NEW YORK (July 30, 2008) -- Robotic surgery, largely pioneered for prostate cancer surgery, is rapidly being adapted for use in other areas, including for bladder cancer patients. Urologic surgeons at NewYork-Presbyterian Hospital/Weill Cornell Medical Center now have significant experience -- and have demonstrated considerable success -- with robotics for removal of the bladder, also known as cystectomy. Their findings are published in a recent edition of the peer-reviewed publication, the British Journal of Urology-International.
NEW YORK (July 29, 2008) -- With antibiotic resistance on the rise, tuberculosis is emerging as a bigger global health threat than ever before.
But now, innovative research at Weill Cornell Medical College suggests that Mycobacterium tuberculosis has an as yet unsuspected weakness -- one that could be a prime target for drug development.
This release is available in Spanish.
From nursery rhymes to Shakespearian sonnets, alliterations have always been an important aspect of poetry whether as an interesting aesthetic touch or just as something fun to read. But a recent study suggests that this literary technique is useful not only for poetry but also for memory.
A University of Central Florida researcher may have found a defense against the Black Plague, a disease that wiped out a third of Europe's population in the Middle Ages and which government agencies perceive as a terrorist threat today.
ANN ARBOR, Mich. — Nearly half of women treated for breast cancer did not know that their odds of being alive after five years are roughly the same whether they undergo mastectomy or breast conserving surgery. Minority women were even less likely to be aware of this important factor of their treatment decision, according to a study from the University of Michigan Comprehensive Cancer Center.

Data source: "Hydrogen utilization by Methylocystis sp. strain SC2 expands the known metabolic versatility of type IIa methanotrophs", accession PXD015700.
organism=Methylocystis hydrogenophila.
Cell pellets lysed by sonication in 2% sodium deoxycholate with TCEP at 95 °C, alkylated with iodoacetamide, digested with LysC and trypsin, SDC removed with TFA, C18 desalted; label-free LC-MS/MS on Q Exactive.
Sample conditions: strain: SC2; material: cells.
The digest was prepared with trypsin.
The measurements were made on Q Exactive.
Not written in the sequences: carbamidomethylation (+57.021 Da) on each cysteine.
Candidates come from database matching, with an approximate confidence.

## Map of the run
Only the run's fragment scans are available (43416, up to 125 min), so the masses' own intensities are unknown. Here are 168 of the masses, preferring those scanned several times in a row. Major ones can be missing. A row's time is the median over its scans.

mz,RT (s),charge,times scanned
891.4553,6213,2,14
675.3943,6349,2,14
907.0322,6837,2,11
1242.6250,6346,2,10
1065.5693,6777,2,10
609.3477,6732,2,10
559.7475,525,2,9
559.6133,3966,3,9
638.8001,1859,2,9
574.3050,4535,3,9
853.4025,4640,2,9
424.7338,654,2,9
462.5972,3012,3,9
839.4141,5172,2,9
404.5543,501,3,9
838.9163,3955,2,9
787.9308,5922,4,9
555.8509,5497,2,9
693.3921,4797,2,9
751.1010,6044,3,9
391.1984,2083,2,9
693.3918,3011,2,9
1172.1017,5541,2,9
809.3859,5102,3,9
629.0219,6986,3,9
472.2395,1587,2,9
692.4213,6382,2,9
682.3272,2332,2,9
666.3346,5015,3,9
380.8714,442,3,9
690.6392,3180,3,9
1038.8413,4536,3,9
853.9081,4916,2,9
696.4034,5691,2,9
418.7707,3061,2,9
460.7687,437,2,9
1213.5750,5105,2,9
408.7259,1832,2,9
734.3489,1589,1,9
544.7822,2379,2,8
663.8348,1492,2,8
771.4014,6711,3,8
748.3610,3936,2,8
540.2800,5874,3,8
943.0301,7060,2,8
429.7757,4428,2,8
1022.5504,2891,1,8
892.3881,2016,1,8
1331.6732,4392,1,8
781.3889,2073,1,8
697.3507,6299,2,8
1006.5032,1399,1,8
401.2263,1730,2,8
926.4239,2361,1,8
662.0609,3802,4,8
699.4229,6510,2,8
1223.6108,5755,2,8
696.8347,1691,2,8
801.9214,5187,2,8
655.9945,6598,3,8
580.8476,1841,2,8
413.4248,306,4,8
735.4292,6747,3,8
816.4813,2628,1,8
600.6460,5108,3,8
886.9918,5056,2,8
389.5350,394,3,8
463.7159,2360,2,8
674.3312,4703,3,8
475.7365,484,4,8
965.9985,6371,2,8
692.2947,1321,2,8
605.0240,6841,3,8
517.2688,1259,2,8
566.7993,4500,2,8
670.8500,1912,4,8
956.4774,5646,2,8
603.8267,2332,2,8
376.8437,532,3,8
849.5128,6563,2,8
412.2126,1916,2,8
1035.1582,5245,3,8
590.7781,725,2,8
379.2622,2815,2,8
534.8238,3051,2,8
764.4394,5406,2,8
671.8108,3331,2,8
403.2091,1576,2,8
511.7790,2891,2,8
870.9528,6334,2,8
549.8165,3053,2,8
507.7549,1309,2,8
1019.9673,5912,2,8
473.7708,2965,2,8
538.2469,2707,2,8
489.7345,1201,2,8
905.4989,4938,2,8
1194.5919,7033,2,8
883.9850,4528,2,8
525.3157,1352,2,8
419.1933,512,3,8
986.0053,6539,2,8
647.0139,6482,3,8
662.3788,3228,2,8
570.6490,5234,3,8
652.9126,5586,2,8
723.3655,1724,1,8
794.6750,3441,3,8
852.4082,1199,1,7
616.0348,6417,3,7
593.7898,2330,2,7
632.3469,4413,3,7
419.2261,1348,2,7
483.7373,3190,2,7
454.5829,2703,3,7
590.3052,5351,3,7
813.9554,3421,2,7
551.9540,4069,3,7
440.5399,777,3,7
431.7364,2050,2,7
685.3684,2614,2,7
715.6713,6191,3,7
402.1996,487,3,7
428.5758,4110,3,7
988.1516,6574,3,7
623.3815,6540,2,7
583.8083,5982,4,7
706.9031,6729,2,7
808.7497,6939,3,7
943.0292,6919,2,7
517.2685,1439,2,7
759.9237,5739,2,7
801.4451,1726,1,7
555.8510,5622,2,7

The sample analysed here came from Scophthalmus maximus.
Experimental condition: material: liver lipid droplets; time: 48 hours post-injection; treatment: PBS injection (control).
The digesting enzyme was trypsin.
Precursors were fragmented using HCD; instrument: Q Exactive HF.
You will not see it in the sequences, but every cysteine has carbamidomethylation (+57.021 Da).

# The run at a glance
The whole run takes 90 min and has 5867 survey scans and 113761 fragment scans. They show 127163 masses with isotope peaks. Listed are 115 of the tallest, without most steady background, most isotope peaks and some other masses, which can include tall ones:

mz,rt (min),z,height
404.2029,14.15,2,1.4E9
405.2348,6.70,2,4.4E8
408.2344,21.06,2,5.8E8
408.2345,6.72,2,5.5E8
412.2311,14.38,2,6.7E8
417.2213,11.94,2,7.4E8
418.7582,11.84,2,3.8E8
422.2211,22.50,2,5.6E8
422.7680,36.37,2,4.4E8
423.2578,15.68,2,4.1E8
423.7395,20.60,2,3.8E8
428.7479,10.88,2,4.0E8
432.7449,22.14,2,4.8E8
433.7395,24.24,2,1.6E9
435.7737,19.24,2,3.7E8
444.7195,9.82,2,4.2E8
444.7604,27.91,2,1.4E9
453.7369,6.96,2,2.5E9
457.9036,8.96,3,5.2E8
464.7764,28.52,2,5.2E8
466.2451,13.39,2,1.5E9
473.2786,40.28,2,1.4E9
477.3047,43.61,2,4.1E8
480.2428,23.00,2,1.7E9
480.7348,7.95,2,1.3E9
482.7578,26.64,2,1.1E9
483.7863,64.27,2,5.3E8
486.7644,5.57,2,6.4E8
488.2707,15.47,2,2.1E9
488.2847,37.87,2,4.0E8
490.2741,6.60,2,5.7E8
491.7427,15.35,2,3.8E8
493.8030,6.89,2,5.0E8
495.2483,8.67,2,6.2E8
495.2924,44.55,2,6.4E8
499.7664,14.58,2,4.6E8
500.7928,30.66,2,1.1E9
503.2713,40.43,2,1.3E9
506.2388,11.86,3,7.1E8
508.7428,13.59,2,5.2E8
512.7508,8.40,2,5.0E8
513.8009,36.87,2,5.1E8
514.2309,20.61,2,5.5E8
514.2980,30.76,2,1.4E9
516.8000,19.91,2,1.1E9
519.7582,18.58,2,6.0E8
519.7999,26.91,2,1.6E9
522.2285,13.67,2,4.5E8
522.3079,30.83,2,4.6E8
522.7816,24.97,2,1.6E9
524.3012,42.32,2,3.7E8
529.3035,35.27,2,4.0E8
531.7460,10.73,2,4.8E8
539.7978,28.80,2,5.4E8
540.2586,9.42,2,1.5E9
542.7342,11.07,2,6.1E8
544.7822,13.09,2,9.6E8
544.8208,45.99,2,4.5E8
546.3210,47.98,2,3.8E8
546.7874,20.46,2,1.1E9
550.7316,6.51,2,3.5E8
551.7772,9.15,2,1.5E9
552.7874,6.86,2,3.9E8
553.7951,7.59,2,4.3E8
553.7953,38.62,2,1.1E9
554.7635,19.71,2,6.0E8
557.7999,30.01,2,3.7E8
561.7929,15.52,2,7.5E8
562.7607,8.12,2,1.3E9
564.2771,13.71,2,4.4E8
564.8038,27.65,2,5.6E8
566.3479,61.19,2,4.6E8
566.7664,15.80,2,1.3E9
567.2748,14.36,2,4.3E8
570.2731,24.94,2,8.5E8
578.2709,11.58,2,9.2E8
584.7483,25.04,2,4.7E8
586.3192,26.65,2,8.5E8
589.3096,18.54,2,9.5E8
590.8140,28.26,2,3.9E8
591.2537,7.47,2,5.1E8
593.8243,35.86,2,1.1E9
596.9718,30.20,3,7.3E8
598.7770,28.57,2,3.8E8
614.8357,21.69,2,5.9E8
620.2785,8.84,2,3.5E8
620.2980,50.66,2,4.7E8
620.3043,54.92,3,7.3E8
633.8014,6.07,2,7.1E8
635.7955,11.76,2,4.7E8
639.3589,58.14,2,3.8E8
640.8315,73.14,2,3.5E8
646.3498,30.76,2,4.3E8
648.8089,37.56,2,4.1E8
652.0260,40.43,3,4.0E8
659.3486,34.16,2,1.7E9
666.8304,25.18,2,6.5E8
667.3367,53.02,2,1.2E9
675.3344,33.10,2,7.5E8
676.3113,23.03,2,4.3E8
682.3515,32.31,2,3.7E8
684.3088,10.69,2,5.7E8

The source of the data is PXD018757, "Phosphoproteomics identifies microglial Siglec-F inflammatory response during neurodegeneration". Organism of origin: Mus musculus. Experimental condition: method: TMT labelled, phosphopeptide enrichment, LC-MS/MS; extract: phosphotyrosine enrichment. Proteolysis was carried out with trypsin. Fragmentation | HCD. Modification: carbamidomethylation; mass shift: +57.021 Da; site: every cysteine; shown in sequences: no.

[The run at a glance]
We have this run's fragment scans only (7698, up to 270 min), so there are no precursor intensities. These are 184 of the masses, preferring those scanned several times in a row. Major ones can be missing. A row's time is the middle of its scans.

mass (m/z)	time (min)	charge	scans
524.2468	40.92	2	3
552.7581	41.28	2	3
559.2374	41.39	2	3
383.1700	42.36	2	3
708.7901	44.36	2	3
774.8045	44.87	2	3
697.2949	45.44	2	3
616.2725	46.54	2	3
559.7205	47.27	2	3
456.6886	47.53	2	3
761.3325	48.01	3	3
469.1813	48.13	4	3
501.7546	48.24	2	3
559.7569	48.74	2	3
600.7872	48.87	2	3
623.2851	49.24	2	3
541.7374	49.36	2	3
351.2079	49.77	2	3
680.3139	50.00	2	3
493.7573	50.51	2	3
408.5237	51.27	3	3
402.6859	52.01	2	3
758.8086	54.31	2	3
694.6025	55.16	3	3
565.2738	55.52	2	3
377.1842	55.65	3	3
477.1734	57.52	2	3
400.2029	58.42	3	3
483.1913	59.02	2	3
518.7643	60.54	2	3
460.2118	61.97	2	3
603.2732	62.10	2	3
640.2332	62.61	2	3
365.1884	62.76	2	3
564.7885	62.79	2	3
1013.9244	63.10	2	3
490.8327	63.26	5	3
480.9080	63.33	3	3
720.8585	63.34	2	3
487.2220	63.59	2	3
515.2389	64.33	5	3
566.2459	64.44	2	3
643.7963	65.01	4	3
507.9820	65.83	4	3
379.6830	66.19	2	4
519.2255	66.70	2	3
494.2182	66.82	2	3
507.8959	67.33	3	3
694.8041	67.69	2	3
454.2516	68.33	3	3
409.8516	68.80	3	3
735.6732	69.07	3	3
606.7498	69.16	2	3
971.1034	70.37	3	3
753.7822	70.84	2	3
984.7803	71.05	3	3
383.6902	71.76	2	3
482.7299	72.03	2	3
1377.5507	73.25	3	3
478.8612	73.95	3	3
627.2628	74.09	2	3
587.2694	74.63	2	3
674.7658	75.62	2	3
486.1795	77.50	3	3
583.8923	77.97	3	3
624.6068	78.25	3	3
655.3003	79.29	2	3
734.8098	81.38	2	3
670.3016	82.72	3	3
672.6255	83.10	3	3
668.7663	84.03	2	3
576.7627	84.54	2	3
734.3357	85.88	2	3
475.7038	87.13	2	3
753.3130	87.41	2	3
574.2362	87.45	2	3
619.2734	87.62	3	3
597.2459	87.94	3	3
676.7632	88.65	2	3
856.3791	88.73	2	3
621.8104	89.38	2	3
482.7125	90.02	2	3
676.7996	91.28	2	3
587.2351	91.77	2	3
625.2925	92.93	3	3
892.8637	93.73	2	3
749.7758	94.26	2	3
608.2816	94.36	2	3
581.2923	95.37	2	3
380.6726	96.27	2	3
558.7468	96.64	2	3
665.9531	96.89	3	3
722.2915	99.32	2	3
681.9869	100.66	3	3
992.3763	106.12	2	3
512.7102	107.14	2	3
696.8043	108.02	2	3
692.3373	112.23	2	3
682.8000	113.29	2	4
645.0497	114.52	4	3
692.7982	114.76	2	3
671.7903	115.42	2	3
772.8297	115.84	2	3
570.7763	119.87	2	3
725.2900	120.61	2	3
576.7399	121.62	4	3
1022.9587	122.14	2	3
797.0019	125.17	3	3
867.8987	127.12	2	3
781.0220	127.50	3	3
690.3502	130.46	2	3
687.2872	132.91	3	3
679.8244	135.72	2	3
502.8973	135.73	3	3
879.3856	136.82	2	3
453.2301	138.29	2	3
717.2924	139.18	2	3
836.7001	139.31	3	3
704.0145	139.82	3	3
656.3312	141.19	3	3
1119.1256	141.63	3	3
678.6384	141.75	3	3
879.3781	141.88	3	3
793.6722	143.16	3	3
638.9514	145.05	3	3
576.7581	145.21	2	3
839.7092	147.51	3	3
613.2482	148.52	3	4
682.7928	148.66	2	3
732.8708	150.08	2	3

Researchers at the University of California, San Francisco, have identified a virus behind the mysterious infectious disease that has been killing parrots and exotic birds for more than 30 years.
The team, led by UCSF professors Joseph DeRisi, PhD, and Don Ganem, MD, also has developed a diagnostic test for the virus linked to Proventricular Dilation Disease, or PDD, which will enable veterinarians worldwide to control the spread of the virus.
A new technique allows pictures which were later painted over to be revealed once more. An international research team, including members from Delft University of Technology (The Netherlands) and the University of Antwerp (Belgium), has successfully applied this technique for the first time to the painting entitled Patch of Grass by Vincent van Gogh. Behind this painting is a portrait of a woman.
Adiponectin, a protein produced by fat cells, may play a pivotal and counterintuitive role in cardiovascular health for older Americans according to a new study accepted for publication in the Journal of Clinical Endocrinology & Metabolism (JCEM).